Bulb, Bulbil

- the basic anatomy

A bulb can be regarded as an entire plant - stem, roots, leaves and flower bud - telescoped into a single, compact structure.  In this form it can over-winter, ready to grow rapidly into a fully functioning plant come the spring, without having to wait for seeds to germinate or buds to swell.  It is no coincidence that most of our early spring flowering plants in the garden are either from bulbs or corms (which perform a similar function).

The culinary onion (Allium cepa) shown here, is a textbook example of a bulb: the bulk of it consists of concentric layers of what, anatomically, are leaf bases, sometimes referred to as 'scales'.  These don't develop into leaves proper, but serve as a store of metabolic reserve to nurture the plant when active growth starts up in the spring.  

Like most bulbs, the onion has an outer protective layer - the tunic. In most species (including most varieties of onion) this is a pale brown colour, but the example shown here is a 'redskin' variety: i.e. the tunic is red (Fig. a), as are the epidermes (the surface layers) of each of the thickened leaf bases, which makes them easier to see (Figs. b & c).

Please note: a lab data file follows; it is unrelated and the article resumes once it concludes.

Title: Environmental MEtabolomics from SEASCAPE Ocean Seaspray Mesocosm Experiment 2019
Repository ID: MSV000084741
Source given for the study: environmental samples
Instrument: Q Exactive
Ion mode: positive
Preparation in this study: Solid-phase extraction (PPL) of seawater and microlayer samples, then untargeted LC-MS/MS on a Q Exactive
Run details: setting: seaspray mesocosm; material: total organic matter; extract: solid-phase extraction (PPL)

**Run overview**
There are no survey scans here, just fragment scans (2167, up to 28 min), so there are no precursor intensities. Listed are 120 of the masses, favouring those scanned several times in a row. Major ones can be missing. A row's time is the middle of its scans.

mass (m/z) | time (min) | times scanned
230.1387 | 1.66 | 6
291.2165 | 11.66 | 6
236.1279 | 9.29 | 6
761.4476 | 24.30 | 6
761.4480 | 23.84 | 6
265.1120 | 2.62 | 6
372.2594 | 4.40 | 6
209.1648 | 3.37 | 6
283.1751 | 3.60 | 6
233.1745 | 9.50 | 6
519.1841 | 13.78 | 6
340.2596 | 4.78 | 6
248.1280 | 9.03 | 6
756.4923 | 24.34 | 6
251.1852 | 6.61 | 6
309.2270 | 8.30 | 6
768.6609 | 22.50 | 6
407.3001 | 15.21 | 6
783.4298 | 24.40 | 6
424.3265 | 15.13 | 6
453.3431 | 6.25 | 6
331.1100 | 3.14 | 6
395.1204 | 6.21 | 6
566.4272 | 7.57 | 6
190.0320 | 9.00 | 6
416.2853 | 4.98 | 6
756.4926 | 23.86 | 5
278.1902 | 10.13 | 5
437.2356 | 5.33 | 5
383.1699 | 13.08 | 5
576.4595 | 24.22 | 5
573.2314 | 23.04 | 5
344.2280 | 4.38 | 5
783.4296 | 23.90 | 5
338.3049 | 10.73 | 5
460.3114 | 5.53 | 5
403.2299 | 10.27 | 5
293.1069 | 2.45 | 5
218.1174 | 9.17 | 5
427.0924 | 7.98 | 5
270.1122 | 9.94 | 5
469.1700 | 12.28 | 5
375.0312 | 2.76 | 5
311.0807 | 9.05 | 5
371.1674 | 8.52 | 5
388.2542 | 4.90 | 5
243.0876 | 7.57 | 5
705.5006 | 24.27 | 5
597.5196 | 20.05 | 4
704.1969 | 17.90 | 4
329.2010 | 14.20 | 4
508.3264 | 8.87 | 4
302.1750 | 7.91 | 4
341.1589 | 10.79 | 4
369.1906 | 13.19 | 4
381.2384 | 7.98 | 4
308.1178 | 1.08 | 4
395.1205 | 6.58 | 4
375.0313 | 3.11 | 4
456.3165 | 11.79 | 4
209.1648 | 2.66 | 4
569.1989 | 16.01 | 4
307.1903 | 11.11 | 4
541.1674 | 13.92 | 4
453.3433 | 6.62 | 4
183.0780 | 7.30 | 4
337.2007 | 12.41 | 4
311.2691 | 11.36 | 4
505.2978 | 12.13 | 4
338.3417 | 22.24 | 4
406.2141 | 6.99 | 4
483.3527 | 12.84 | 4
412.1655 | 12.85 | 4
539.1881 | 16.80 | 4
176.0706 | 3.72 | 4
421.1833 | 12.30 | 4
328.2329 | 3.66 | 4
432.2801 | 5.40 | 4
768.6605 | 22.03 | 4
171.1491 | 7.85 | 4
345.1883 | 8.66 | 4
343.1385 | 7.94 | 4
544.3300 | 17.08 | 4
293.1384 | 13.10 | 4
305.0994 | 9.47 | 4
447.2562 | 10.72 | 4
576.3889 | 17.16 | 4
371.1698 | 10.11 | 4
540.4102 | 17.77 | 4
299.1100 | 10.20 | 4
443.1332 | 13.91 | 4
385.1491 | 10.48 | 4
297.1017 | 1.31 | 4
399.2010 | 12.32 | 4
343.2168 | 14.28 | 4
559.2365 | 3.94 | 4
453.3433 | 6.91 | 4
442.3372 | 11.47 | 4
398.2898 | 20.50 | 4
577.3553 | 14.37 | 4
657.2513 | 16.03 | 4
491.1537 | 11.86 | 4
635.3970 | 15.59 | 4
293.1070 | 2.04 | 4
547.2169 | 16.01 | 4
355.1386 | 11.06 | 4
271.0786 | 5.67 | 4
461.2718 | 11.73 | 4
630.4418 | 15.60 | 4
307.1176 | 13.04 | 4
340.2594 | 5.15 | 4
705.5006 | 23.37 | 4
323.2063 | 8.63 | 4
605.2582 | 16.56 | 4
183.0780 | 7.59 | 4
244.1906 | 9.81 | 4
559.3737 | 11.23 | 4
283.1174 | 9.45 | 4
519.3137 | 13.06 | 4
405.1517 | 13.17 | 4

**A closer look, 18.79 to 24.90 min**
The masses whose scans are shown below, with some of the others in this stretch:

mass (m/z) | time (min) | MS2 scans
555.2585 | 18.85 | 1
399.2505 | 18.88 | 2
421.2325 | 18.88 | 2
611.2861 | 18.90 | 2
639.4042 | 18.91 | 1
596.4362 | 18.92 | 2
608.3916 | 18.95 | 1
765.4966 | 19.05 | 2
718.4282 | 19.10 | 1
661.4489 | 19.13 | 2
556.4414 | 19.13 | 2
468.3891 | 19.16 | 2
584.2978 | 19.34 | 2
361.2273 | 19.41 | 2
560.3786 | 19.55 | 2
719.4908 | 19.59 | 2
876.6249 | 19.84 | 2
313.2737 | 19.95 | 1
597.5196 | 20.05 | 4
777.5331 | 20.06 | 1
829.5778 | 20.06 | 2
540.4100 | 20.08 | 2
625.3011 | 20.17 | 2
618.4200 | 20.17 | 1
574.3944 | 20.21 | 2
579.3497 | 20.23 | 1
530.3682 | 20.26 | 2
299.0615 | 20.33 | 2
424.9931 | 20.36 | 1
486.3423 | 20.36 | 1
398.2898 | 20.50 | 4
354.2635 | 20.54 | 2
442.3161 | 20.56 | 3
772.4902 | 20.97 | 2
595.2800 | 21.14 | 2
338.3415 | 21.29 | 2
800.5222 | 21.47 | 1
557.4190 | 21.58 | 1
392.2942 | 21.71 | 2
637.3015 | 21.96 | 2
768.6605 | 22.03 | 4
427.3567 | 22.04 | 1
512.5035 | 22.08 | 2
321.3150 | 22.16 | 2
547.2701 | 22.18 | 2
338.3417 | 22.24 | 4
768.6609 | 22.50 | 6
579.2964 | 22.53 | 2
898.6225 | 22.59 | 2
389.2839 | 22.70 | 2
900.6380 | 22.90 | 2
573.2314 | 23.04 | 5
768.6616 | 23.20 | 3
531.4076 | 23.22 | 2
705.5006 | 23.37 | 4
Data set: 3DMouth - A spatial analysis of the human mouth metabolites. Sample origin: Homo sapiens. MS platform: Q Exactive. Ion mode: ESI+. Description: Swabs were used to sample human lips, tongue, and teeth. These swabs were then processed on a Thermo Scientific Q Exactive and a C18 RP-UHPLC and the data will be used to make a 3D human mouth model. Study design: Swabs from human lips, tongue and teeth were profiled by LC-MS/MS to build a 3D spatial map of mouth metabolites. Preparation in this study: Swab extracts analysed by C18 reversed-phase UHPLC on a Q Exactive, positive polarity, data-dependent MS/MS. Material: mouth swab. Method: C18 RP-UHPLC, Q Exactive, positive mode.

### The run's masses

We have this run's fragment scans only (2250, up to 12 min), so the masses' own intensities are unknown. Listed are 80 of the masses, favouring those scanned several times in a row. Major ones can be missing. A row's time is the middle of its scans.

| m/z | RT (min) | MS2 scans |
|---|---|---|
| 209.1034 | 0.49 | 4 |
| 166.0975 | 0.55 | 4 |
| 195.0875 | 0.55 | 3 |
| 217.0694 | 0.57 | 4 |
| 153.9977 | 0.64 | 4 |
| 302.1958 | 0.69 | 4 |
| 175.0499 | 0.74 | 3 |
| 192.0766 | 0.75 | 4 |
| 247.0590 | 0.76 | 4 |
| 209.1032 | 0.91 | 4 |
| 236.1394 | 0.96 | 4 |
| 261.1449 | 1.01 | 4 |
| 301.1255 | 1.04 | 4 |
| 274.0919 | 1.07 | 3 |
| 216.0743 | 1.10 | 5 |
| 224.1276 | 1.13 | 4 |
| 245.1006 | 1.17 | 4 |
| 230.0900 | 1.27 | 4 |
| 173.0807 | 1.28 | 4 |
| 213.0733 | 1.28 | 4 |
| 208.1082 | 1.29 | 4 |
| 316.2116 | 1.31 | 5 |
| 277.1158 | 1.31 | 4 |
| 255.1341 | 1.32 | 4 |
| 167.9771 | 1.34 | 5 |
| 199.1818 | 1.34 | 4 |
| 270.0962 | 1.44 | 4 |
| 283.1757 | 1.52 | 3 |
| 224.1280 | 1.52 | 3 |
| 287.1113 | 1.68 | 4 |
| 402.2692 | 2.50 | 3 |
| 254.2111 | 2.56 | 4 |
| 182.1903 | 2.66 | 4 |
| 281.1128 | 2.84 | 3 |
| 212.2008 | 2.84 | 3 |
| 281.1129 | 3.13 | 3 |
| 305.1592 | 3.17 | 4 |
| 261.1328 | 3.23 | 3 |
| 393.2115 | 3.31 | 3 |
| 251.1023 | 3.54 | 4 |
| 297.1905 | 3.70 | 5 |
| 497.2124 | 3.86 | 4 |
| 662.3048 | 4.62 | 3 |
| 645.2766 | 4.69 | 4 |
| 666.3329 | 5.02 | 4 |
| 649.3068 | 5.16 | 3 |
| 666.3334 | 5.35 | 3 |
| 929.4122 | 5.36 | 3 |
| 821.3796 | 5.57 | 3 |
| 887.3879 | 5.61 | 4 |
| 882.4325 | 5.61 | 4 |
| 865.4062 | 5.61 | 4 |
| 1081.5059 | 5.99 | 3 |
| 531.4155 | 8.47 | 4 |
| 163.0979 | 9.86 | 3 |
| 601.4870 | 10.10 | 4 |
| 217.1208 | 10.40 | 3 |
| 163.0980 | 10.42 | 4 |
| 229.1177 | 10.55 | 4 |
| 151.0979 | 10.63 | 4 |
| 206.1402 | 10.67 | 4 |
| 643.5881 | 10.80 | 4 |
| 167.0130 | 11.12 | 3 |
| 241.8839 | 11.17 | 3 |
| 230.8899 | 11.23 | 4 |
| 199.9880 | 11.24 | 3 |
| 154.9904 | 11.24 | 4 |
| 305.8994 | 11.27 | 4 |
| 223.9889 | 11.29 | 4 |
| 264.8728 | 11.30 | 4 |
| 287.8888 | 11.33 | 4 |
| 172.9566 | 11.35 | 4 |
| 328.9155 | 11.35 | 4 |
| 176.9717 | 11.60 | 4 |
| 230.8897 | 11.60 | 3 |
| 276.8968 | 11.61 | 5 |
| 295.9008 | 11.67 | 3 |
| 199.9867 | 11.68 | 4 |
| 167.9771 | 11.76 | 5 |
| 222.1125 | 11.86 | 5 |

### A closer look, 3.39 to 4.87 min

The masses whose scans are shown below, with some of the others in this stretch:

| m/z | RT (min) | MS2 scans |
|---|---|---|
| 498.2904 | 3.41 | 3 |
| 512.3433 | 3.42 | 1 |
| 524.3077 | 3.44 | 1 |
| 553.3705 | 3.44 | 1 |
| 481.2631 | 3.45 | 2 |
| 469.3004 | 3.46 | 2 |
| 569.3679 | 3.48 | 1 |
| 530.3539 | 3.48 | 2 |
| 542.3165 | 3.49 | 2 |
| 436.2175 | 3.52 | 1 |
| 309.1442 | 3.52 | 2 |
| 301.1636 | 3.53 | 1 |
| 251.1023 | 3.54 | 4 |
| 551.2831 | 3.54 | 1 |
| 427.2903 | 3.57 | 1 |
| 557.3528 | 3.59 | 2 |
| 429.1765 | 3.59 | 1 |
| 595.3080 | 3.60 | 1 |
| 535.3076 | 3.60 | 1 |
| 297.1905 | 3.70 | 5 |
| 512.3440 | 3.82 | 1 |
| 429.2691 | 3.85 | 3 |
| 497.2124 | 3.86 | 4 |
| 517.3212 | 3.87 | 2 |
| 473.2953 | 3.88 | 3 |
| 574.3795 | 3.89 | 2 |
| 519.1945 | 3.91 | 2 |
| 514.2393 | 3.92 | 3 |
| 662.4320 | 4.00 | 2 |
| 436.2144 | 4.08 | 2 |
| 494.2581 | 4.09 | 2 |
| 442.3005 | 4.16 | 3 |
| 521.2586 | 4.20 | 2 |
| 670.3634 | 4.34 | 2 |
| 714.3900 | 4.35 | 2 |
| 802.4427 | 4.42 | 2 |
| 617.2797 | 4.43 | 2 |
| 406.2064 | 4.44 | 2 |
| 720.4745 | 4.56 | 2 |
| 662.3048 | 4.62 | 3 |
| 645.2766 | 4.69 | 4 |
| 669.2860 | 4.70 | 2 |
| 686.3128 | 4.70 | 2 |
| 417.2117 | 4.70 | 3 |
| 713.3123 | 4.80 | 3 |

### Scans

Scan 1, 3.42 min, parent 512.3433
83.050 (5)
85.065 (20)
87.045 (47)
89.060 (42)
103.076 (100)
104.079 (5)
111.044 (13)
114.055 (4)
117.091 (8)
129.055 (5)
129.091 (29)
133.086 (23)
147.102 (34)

The basal plate represents the stem of the plant, and it is from this that the roots and the shoots develop.  The shoots - there are three in this bulb (Fig. c) - develop during the preceding season, before the bulb goes dormant.  They contain the 'true' leaves and the flower buds.  It is also around the basal plate that new daughter bulbs (bulbils) develop during the growing season.  The mother bulb itself may last just one season or persist for many.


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